Like jurisdictions across the nation, Fairfax City is having to revise and drastically slash its proposed FY ’21 budget because of COVID-19 and its devastating effect on the economy. During the City Council’s April 7 work session, City Manager Rob Stalzer shared the bleak details, but also a possible blueprint to guide the City through the weeds.
“According to Old Dominion University’s Vulnerability index, of 36 Virginia cities, Fairfax is ranked number 8, due to the percent of its total revenues that are vulnerable in an economic downturn,” he said. “These are revenues based on discretionary spending.”
To illustrate, Stalzer showed a list of estimated FY ’20 revenue decreases by category, including those based on consumers’ discretionary spending, such as meals tax, vehicle-rental tax and local sales tax. Meals tax, alone, was projected as a 60-percent loss.
“Our meals-tax revenue is approximately $6 million/year, and a 60-percent decrease is a significant hit,” he said. “And for every three months into FY ’21 that the downturn continues, we can expect an additional 5 percent per quarter decrease for each of these categories.”
STALZER said the estimates are based on a worst-case scenario of a 12-month decline, followed by a rebound in FY ’22. So, for example, without a recovery in FY ’21, he predicted the meals-tax loss would go from 60 to 80 percent by the end of FY ’21 – June 30, 2021.
“Essentially, for FY ’20, these revenue shortfalls translate into a 3 1/2-month decline of about $2.3 million in business revenue,” he said. “And for City operations – primarily Parks and Rec and other fee-based operations – we’re anticipating a $1.3 million revenue reduction.”
However, because of decreases in operating expenses and capital-improvement spending, Stalzer said the City will have the revenue it needs to maintain its 12-percent fund balance of $2.2 million. FY ’21, though, will be much tougher, so he’s recommending keeping the real-estate tax rate at $1.075, not increasing the stormwater tax rate, and setting the Old Town Service District tax rate at 0 cents.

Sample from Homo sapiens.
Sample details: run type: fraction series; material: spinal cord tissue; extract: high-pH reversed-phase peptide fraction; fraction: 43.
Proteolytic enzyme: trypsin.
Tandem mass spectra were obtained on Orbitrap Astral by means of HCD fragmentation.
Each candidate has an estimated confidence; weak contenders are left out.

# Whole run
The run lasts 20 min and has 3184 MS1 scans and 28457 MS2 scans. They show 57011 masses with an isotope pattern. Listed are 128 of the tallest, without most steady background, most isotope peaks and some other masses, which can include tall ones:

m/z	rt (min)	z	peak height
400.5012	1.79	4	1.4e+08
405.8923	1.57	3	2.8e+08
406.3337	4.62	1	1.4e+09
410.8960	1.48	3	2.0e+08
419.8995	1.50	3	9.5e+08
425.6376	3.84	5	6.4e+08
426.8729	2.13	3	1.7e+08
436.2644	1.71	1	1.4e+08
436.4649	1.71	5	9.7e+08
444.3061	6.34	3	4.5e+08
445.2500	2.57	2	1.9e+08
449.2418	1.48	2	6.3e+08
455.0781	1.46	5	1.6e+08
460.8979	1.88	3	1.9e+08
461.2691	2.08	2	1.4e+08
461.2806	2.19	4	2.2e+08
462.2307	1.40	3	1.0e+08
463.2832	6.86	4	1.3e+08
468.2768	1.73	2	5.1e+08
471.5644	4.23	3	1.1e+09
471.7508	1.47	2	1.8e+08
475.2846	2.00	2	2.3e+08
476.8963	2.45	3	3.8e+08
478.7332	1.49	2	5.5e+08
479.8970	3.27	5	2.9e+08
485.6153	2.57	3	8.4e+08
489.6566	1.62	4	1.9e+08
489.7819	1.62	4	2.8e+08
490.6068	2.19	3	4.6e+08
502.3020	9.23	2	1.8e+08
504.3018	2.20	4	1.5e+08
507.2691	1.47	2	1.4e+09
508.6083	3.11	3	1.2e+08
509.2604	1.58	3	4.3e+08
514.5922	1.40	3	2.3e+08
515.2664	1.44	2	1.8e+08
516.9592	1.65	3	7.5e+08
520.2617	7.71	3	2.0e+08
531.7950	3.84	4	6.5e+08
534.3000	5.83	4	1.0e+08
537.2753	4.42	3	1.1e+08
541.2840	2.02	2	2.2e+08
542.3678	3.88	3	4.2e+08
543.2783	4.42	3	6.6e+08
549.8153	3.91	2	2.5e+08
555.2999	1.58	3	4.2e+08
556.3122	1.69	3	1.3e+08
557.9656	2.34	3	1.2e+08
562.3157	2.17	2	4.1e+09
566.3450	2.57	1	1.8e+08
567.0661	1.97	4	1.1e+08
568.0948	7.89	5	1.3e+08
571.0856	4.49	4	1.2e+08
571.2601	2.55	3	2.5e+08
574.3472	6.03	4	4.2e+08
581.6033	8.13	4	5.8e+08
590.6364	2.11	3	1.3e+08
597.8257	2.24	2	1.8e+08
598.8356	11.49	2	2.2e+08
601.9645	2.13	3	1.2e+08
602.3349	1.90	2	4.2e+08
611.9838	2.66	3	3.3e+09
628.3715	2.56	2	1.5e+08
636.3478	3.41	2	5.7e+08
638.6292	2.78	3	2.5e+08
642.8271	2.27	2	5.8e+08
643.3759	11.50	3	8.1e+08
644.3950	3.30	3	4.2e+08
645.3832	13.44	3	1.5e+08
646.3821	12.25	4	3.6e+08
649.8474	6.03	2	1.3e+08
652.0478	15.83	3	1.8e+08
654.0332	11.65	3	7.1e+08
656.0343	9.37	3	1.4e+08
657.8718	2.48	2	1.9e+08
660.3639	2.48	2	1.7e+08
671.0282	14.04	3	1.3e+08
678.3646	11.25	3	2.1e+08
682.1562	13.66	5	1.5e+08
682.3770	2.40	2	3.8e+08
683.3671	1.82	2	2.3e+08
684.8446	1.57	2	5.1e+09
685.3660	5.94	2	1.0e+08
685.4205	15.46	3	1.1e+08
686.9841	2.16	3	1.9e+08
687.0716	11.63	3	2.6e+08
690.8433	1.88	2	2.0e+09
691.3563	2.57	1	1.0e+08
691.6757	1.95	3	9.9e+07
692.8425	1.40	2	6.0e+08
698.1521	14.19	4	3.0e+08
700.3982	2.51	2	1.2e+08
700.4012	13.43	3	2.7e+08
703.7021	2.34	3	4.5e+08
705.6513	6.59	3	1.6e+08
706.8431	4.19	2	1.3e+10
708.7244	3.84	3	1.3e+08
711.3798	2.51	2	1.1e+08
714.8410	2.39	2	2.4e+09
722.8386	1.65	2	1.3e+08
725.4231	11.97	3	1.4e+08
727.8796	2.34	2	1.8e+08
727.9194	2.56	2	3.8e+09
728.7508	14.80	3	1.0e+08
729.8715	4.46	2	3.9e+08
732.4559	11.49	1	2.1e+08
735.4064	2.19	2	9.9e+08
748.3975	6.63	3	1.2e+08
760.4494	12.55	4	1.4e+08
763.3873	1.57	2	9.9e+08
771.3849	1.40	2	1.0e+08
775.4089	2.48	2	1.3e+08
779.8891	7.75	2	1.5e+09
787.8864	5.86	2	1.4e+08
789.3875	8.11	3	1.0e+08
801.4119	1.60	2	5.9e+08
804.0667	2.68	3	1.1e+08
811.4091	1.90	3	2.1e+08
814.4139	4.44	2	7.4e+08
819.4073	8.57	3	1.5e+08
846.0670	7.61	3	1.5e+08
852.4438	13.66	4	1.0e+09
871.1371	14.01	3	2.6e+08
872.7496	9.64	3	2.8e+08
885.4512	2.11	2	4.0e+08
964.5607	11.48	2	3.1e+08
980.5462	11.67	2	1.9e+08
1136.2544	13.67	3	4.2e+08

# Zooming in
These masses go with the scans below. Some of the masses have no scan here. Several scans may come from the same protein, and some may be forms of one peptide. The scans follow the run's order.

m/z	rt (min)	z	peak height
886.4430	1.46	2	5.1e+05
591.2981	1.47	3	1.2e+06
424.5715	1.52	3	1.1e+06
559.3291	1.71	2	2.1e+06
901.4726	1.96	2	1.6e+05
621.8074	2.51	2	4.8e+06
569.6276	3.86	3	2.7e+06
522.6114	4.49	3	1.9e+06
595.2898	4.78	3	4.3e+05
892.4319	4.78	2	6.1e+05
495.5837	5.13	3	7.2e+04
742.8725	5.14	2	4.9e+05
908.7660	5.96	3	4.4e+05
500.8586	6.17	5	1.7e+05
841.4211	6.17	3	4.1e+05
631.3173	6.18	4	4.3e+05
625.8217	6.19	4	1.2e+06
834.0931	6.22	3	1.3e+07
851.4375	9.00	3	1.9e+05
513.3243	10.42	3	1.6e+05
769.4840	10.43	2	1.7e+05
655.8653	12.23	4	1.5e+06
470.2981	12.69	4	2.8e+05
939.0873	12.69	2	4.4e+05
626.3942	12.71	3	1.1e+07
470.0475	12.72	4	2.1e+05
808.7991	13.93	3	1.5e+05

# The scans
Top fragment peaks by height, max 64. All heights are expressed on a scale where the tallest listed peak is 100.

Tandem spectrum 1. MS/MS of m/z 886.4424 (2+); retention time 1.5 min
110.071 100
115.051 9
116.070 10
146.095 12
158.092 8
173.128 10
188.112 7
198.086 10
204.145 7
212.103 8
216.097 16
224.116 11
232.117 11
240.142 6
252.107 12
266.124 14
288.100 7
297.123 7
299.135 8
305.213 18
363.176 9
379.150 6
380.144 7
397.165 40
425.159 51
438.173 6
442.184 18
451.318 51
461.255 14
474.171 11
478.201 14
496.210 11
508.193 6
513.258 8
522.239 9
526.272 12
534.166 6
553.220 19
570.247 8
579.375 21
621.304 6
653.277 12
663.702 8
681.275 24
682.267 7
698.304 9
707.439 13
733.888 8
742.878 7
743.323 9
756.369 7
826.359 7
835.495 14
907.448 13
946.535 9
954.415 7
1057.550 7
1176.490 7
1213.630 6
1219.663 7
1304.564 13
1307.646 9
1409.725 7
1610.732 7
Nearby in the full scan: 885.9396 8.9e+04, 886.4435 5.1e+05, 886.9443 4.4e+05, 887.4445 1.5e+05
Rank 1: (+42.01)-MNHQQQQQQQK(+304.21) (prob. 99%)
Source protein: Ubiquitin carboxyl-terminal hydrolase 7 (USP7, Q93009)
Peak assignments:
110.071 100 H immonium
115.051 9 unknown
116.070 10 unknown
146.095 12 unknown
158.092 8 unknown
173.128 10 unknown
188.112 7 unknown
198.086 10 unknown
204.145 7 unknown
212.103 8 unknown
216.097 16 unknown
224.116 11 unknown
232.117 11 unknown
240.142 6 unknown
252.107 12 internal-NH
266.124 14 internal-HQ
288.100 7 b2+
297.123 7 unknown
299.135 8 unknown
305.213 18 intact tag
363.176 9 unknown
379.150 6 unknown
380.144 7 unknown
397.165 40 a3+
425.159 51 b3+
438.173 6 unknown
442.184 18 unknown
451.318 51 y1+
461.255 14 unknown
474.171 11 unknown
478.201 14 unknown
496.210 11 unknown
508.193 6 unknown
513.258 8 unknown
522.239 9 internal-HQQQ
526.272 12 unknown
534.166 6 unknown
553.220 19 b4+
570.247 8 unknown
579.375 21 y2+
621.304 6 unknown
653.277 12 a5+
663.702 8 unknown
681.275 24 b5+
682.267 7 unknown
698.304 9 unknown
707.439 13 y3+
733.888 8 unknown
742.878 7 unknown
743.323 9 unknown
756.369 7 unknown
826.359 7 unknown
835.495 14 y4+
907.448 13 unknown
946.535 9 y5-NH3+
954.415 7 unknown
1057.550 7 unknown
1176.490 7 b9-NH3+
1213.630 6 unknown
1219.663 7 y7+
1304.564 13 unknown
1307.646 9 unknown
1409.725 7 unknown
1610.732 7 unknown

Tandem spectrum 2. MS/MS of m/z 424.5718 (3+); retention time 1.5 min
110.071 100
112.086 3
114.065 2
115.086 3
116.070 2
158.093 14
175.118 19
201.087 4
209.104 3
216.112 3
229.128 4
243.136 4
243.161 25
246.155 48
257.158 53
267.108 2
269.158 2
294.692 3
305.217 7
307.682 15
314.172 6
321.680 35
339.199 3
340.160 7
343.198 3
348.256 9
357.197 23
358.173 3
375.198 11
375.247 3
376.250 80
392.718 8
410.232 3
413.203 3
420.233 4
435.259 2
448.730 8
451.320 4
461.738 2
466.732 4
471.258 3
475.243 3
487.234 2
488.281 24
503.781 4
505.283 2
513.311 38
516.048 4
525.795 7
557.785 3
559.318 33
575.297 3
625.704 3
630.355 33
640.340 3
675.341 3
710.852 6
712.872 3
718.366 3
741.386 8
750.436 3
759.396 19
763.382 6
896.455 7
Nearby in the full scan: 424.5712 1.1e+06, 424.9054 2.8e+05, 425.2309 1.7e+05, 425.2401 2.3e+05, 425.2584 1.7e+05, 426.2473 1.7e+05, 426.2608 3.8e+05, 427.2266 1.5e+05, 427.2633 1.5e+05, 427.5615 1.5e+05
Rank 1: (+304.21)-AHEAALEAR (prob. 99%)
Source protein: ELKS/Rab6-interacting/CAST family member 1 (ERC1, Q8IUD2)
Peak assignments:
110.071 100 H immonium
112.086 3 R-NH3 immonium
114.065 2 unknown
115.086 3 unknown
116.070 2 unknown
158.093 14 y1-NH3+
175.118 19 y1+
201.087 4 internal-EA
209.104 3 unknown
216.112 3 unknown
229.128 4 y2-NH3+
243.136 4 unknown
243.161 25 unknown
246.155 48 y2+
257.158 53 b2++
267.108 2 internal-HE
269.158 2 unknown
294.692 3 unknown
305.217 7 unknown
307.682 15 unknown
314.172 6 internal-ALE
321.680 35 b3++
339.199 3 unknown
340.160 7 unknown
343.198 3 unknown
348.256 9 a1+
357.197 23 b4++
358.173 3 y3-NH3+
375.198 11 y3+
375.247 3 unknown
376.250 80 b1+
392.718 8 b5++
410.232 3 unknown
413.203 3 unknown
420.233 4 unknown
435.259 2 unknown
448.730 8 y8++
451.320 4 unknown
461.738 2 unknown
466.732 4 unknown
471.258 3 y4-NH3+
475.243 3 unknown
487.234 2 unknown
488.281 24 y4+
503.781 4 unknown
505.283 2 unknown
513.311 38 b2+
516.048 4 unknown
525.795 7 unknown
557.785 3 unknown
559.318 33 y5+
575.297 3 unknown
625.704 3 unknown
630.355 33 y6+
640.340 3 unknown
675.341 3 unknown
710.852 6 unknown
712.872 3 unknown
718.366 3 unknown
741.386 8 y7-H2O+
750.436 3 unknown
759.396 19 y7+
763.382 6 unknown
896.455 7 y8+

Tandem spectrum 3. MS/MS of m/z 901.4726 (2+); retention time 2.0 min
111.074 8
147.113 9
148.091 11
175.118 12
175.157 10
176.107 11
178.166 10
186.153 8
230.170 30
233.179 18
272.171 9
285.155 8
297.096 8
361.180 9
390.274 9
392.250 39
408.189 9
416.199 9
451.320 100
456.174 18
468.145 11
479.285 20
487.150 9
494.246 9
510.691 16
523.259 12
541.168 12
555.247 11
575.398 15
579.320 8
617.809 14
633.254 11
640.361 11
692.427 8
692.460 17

Still, it would result in an estimated overall shortfall of $17.8 million. So he proposed $6 million in budget cuts – but held in reserve so that, “If revenues begin to turn around, some of these cuts could go back into the budget.” They included $2.3 million from FY ’21 initiatives/increases, $1 million from operations and $2.1 million from personnel actions – including 3.5-percent merit raises, plus hiring an assistant fire marshal and adding 1 1/2 positions for Economic Development. And, said Stalzer, “I think those 2 1/2 positions are integral, in terms of what we’re going to need to do to weather the storm and come out the back end.”
He also noted Fairfax isn’t seeing a slowdown in development. “I’m happy about that,” he said. “We’re fully staffed and are doing plan reviews and inspections, getting projects either underway or through to completion.”
Stalzer also wants to continue with the City’s two Small Area Plans “to make the statement that we’re still open for business and moving forward. And all these scenarios are premised on the assumption that I’m going to come back next year with a 3-cent real-estate tax-rate increase.”
Meanwhile, for FY ’20-FY ’21, he recommends a hiring freeze, eliminating temporary employees (except public safety) and freezing overtime (except public safety). For FY ’21, he suggests considering furloughs/layoffs and having employees use their annual leave for holidays such as Presidents Day or Labor Day.
MAYOR David Meyer said the Council needs to look at the variables of the tax rate, spending reductions and “the function of time” all together. “We’ll have to get used to some serious ambiguity and make the best decisions we can at the time,” he said.
Councilman Sang Yi confirmed that none of Stalzer’s proposals incorporated any state or federal assistance. “That’s a complete unknown and won’t even come close to fixing our problems,” replied Stalzer. “If something happens, we’ll adjust accordingly.”
“This is a work in progress,” added Commissioner of the Revenue Page Johnson. “We’re in uncharted territory, to the extreme.”